July 25, 2005

Prophetic ministry:
Calling out the house of cards

About a year ago, I was speaking with a cherished Friend about my difficulties with feeling accepted and welcomed at one particular meeting. The Friend replied, "It's hard to be a prophet in your own land."

It's taken me a long time to understand what that Friend meant, maybe because I wasn't raised in a Christian household. Maybe because, in my experience among Friends, I hadn't heard or integrated the phrase "prophetic ministry."

From Britain Yearly Meeting's Faith & Practice [emphasis mine]:

2.67
...This is the ministry of inspiration, the prophetic ministry in the true sense, when the spoken word pierces to the heart of our relationship with God, unveils the living presence of Christ in the midst of the worshipping group and in its separate members, opens to our sight the way we must tread if we would realise that Spirit in and through our ordinary daily activities and find the creative response to the challenges of our time....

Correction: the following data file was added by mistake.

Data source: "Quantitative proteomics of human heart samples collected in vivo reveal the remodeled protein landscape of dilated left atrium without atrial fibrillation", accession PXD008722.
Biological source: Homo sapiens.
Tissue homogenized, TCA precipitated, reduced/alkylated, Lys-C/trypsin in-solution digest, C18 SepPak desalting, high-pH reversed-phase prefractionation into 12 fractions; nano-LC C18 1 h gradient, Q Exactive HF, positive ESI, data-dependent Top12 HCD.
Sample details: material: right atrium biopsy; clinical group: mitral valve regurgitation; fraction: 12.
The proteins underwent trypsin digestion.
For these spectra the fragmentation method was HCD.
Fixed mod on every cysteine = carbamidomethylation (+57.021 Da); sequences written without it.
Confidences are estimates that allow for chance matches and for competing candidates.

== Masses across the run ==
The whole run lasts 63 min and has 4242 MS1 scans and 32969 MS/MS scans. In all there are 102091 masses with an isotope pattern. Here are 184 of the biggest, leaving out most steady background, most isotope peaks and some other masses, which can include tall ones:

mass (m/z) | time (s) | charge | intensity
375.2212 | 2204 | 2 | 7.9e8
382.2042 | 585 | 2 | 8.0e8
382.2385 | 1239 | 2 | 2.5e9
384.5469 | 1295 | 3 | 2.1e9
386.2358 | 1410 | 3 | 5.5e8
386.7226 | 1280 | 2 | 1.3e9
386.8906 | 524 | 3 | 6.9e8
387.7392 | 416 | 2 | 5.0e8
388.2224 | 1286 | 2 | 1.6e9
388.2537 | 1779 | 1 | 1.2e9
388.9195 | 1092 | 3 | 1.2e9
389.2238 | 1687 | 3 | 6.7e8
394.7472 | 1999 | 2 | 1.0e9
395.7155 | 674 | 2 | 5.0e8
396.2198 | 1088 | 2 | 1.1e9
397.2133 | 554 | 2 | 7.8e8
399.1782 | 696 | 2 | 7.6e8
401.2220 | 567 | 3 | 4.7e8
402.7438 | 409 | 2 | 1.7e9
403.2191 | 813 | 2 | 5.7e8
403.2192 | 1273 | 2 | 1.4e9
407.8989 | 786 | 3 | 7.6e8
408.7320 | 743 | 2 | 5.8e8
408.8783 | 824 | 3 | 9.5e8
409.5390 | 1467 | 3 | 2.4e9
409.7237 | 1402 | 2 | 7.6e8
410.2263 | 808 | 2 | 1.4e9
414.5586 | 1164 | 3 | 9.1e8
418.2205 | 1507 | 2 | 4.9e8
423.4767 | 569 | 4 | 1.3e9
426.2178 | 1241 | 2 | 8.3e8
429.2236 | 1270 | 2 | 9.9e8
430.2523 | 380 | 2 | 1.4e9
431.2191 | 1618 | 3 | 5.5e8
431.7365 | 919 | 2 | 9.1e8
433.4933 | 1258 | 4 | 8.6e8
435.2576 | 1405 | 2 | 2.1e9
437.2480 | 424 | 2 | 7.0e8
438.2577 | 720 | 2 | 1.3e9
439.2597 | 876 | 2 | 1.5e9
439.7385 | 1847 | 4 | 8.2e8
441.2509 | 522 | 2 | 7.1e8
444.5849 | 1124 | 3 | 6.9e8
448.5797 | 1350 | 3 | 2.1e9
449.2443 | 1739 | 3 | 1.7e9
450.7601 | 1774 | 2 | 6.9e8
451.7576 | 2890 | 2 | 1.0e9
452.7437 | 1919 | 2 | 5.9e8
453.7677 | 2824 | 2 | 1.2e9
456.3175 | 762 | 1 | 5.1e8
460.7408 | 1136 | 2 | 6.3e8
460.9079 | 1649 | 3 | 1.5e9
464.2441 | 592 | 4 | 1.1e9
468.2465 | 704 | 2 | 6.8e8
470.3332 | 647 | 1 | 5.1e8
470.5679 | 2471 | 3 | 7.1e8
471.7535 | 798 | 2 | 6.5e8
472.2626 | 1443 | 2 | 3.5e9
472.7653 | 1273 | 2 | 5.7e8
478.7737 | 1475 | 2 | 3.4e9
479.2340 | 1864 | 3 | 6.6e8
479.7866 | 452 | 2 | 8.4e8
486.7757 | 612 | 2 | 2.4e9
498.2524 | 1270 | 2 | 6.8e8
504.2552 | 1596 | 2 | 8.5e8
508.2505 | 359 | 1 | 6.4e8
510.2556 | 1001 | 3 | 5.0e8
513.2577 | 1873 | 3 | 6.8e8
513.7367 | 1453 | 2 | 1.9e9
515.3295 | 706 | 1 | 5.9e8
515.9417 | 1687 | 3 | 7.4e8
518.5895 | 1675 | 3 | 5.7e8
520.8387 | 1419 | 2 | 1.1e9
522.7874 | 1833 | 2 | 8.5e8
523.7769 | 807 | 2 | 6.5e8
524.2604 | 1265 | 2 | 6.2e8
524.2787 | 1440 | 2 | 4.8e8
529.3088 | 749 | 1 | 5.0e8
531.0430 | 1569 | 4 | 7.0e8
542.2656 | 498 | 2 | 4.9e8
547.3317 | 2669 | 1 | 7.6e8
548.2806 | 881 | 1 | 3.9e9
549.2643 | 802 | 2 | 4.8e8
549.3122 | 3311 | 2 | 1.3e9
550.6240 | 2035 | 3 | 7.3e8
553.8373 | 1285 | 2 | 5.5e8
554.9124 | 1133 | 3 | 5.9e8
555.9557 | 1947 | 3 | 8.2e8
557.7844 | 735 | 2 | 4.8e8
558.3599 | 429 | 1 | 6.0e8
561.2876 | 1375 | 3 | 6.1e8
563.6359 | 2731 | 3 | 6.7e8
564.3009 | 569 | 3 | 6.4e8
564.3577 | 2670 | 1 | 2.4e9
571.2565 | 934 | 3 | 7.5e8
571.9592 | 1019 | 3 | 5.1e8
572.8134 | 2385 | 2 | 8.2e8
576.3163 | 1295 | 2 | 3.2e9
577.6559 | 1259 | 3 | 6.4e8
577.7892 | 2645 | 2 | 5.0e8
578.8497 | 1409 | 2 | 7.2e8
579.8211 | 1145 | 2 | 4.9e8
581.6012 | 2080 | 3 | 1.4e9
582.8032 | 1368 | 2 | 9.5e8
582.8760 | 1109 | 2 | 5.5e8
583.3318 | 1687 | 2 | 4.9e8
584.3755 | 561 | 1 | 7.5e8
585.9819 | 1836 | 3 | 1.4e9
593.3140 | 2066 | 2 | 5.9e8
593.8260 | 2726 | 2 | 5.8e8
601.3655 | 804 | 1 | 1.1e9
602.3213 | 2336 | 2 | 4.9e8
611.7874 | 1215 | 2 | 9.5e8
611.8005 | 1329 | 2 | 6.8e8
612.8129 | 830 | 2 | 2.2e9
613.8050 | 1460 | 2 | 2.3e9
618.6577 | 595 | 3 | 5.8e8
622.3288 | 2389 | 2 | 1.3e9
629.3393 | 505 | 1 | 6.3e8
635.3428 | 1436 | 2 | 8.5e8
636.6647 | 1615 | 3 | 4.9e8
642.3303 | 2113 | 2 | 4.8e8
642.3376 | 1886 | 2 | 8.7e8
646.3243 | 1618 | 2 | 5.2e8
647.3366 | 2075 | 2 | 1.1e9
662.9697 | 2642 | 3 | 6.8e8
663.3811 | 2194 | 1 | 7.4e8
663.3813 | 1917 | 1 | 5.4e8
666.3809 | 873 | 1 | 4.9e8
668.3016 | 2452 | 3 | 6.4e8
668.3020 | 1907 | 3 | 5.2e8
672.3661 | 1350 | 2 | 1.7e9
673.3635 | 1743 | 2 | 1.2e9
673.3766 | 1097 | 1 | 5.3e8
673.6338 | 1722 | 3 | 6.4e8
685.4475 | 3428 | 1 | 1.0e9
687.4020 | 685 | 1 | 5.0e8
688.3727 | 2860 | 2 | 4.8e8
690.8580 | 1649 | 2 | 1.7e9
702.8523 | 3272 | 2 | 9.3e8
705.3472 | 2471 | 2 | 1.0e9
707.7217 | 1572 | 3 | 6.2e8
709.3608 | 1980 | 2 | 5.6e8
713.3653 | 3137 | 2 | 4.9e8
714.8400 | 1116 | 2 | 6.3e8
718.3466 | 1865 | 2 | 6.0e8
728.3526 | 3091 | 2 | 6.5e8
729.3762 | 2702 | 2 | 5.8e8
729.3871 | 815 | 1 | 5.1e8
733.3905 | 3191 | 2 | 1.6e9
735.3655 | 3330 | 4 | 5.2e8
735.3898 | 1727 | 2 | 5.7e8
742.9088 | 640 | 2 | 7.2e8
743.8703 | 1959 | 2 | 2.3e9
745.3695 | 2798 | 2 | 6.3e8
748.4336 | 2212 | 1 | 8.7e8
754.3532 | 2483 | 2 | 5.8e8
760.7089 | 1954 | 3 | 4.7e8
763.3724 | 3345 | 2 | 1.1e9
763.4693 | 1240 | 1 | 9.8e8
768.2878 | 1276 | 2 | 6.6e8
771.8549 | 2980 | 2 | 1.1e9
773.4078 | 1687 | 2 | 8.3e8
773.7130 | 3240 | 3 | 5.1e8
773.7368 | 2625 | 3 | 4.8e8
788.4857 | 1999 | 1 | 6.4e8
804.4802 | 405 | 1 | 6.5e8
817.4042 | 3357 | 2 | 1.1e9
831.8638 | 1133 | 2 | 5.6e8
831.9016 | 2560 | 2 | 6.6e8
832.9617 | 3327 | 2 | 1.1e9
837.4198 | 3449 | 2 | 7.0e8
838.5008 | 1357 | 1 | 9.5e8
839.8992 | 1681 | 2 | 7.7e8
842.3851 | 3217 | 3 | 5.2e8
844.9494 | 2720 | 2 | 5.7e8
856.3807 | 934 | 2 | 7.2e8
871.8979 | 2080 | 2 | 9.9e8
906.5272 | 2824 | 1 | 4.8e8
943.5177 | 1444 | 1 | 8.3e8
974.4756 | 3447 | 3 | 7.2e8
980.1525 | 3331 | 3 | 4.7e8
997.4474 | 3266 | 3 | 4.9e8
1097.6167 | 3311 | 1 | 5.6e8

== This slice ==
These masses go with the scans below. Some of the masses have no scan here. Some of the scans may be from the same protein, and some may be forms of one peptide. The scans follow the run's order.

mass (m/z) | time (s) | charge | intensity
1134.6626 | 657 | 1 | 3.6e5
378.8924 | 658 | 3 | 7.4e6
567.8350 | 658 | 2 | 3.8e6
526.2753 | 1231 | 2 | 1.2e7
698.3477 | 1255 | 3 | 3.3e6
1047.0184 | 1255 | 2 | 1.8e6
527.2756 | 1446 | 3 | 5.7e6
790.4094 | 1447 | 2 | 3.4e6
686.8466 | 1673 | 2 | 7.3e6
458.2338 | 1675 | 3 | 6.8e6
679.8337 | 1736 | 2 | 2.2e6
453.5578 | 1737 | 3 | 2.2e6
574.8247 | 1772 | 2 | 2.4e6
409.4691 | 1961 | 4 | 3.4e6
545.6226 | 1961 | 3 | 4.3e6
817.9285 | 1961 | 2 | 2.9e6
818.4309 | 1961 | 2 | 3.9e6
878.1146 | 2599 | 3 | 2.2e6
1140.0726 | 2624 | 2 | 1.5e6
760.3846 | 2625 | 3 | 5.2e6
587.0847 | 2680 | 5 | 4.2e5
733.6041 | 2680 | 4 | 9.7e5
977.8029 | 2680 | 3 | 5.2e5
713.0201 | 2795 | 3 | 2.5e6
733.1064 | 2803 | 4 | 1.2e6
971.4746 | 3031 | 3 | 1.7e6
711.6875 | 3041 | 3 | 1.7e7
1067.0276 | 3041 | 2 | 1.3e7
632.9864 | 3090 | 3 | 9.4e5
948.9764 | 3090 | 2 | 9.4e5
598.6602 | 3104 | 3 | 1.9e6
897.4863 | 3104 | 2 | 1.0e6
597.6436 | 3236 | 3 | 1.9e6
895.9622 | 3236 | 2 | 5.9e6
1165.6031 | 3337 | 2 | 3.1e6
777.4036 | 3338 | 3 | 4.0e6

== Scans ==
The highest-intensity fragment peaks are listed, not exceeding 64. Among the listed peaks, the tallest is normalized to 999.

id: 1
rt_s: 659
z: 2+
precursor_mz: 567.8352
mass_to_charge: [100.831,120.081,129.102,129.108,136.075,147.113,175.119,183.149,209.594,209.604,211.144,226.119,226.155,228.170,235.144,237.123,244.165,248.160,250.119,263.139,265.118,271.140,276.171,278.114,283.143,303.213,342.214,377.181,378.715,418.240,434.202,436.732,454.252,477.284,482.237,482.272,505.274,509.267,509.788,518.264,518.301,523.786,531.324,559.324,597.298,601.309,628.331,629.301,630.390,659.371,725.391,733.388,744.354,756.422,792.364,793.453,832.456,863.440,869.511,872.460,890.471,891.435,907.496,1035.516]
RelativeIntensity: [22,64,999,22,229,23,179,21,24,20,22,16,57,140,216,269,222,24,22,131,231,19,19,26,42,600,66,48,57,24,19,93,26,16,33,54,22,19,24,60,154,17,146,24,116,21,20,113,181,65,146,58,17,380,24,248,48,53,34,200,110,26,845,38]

Sure: there are times when Friends who have a prophetic ministry are invited to share their ministry--as long as it's not in our own backyard, on the front porch, or in the parlor.

When a Friend or minister touches on a topic that "hits too close to home," challenging Friends to look at the foundation on which our faith is built, some Friends are reluctant or are unable to stay open to the message being given. It may threaten to "pierce to the heart," or to "open to our sight" the ways we have fallen short, have let others down, have been unfaithful.

House of cards

In the Quaker identity workshop recently, Friends participated in an exercise to identify what they each saw as a core element of Quakerism. Each element that was named was written on an index card and placed in the center of the room. The group then began thinking of how to use these to build a symbolic house of cards, representing the foundations and supports of our Quaker faith.